SA ICAC stripped of purpose
The SA Parliament has rushed through changes that limit the power of its corruption commission.
The parliament appears to have rushed to pass SA Best MP Frank Pangallo's bill to rewrite the laws governing the SA ICAC. The bill was passed with “extraordinary” speed, according to Independent Commissioner Against Corruption (ICAC) Ann Vanstone.
The bill reduces the powers of the ICAC so that it can only investigate allegations of corruption and not misconduct or maladministration.
Ms Vanstone had suggested she may resign when the legislation passed the Lower House.
“I think this legislation cripples and dismantles ICAC, so where does that lead?” she said before it passed.
“The legislation would also reduce the ICAC's education role.
“I'd have to think, what's the point of the ICAC?”
The bill came after a parliamentary inquiry into the ICAC heard testimony from people who said their lives had been ruined by ICAC investigations, even when they resulted in acquittals or charges dropped.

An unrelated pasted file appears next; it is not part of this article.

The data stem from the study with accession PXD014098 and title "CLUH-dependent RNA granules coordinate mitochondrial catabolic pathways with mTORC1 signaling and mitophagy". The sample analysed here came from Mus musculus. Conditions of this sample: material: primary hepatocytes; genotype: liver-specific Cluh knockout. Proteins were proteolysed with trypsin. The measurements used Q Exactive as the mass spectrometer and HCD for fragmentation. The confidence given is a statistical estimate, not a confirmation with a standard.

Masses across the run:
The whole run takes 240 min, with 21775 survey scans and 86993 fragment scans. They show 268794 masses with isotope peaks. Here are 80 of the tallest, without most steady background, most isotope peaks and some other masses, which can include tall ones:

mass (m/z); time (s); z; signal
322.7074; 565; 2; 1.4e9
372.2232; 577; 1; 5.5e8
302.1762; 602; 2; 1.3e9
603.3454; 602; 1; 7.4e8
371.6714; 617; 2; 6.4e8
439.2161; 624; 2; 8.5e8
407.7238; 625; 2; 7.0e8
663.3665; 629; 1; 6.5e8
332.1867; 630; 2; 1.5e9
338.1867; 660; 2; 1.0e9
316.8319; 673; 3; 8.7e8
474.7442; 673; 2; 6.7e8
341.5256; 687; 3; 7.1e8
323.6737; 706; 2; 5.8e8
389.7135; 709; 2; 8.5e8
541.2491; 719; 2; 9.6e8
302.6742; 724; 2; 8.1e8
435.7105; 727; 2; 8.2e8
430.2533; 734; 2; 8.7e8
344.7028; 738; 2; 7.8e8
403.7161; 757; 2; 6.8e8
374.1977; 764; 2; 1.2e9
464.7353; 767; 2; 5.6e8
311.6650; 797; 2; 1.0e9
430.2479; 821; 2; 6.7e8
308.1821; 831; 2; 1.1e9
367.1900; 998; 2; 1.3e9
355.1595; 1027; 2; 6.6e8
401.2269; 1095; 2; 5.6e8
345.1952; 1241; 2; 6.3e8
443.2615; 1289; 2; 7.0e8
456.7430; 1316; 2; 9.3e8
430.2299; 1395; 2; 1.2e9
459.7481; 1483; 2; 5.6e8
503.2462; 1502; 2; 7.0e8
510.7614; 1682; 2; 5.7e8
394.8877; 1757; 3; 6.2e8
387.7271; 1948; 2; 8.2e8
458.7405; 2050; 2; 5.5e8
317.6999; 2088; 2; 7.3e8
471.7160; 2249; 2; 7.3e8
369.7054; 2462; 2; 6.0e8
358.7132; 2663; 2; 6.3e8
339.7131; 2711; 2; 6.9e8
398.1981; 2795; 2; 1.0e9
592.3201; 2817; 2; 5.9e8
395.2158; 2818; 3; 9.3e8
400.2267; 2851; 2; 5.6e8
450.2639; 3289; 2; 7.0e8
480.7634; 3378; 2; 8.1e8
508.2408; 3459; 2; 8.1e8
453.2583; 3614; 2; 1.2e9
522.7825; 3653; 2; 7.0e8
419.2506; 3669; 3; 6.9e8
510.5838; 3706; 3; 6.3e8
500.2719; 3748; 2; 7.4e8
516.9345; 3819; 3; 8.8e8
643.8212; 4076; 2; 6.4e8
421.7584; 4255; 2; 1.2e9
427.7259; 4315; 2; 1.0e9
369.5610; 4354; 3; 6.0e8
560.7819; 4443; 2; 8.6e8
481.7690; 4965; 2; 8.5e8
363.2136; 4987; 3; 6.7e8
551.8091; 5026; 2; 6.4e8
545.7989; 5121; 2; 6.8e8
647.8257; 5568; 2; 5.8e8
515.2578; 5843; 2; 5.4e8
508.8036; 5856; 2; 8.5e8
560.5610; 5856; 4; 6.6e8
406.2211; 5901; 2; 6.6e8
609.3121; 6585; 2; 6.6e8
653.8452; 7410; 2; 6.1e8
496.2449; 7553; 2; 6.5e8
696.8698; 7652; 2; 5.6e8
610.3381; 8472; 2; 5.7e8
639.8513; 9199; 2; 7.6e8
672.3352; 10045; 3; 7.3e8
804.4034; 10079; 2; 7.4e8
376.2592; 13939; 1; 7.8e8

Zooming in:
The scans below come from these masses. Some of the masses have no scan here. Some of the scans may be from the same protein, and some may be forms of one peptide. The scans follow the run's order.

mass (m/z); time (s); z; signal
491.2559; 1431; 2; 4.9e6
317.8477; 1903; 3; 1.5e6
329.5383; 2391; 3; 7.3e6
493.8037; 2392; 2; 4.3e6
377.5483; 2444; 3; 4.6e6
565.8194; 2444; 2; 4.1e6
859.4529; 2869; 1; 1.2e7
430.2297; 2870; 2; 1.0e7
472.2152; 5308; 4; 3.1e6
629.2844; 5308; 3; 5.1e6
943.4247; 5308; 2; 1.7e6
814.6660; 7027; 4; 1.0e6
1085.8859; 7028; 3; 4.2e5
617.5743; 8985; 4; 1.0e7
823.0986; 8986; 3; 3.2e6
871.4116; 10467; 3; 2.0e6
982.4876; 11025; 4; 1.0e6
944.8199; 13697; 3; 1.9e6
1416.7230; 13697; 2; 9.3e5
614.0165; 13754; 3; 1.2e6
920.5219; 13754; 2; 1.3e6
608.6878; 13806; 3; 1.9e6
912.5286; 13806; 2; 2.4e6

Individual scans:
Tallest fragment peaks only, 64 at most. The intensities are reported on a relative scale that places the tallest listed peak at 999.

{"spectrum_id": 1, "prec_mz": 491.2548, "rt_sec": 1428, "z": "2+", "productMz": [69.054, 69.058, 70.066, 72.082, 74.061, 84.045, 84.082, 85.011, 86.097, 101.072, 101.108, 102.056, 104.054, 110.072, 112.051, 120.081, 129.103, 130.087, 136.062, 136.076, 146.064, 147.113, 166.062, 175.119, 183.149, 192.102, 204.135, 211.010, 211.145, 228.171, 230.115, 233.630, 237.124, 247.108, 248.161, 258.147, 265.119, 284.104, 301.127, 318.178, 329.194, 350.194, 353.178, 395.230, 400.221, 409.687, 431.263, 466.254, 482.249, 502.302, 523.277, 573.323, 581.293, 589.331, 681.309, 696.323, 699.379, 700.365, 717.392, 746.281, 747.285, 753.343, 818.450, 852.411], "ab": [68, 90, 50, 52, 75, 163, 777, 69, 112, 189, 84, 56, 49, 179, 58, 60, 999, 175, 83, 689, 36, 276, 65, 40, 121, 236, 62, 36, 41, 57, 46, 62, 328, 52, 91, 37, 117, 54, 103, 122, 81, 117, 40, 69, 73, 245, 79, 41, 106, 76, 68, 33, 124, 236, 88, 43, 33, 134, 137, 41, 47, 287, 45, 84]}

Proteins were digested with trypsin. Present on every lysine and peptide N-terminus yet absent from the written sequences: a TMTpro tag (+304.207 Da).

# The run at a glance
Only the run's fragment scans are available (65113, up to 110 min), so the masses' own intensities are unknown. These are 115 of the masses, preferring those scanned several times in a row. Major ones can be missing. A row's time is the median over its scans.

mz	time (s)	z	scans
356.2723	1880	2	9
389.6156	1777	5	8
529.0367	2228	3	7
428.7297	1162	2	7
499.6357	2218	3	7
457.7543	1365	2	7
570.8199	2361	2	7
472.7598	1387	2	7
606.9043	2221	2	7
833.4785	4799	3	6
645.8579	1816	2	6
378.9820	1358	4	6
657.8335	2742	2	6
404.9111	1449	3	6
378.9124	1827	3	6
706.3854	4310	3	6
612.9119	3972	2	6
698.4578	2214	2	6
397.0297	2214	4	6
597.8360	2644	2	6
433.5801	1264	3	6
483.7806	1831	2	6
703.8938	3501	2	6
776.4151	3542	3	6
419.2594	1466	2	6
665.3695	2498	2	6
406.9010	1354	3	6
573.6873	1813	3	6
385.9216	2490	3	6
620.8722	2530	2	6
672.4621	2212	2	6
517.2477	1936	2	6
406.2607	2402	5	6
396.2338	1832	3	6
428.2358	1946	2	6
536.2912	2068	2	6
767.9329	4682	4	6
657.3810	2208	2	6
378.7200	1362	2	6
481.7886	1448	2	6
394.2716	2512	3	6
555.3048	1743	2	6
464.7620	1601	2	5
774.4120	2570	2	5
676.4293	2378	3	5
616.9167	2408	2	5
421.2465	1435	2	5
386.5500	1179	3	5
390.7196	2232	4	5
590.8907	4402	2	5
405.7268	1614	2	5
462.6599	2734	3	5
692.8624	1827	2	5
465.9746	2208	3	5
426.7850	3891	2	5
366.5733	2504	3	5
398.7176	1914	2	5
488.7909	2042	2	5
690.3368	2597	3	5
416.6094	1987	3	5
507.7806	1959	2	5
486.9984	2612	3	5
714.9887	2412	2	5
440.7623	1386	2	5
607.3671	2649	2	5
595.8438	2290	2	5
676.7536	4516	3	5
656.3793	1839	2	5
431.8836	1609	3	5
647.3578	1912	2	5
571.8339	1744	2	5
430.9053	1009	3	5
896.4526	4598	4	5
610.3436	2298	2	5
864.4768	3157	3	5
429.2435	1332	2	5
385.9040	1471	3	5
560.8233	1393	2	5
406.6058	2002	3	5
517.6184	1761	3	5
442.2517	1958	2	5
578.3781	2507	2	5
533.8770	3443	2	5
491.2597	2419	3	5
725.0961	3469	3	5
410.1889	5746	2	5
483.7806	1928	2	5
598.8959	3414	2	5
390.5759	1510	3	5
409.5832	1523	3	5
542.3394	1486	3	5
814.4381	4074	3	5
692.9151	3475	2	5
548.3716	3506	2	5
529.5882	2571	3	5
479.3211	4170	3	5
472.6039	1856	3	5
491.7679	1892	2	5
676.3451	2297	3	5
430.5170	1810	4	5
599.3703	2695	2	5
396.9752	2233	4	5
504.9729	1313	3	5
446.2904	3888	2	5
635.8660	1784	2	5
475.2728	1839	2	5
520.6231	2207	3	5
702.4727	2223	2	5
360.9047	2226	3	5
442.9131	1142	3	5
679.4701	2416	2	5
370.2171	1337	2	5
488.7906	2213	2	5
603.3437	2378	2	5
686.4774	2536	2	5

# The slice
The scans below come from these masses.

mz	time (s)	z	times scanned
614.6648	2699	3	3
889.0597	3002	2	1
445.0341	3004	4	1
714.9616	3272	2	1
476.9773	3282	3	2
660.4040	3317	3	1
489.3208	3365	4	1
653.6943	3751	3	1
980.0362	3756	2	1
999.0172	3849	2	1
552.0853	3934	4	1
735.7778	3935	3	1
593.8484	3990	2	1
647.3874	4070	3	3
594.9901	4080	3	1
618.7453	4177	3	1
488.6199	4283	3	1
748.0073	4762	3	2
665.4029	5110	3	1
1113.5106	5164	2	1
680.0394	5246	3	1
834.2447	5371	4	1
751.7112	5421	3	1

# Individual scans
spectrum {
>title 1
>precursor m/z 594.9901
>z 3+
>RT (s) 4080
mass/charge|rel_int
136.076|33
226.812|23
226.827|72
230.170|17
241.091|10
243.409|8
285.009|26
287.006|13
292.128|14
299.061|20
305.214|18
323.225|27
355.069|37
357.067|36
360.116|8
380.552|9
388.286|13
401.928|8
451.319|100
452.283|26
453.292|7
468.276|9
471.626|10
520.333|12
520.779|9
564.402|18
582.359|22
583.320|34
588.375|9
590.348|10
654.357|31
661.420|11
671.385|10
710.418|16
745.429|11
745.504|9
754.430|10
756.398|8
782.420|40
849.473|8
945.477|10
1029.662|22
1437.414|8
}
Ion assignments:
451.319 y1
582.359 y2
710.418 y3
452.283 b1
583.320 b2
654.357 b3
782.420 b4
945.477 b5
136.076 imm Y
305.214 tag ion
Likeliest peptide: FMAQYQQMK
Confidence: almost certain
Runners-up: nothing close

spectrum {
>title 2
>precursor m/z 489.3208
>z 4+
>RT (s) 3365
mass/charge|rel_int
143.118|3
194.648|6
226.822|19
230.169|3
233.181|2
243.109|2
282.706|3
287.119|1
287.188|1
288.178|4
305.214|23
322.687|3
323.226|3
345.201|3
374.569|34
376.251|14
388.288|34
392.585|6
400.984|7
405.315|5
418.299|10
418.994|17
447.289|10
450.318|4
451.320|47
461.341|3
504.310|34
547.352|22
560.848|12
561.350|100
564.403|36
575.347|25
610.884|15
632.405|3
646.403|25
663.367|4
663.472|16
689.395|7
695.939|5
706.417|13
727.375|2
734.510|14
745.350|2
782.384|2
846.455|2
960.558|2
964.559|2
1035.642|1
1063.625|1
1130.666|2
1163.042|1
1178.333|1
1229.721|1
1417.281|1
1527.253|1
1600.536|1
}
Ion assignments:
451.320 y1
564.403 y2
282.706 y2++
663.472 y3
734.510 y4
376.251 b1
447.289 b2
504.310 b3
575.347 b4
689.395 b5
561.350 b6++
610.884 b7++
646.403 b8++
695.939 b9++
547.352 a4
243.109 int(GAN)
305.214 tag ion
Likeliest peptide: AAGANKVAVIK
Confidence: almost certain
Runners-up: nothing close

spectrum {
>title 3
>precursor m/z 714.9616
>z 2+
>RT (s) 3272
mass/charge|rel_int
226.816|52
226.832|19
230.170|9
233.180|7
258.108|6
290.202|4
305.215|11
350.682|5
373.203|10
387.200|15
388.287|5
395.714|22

Ms Vanstone said this would be no different to police investigations and court hearings, which she sees as an unfortunate but necessary cost of an open justice system.
Investigations of maladministration and misconduct will now be passed to the state ombudsman.
Ombudsman Wayne Lines, who will take on those roles, has flagged concerns with the bill.
He told a parliamentary committee the definition of ‘misconduct’ had become too narrow, so he could not investigate the same kinds of cases he did before.
He and Ms Vanstone both expressed concerns that parliamentary privilege had been strengthened too much, so that it could now be used as a shield to hide things from scrutiny.
MPs from both sides supported the laws that the commissioner said would cripple the ICAC.
Some have already argued that the ICAC still does exist, and that it can now focus on the worst forms of corruption in the state.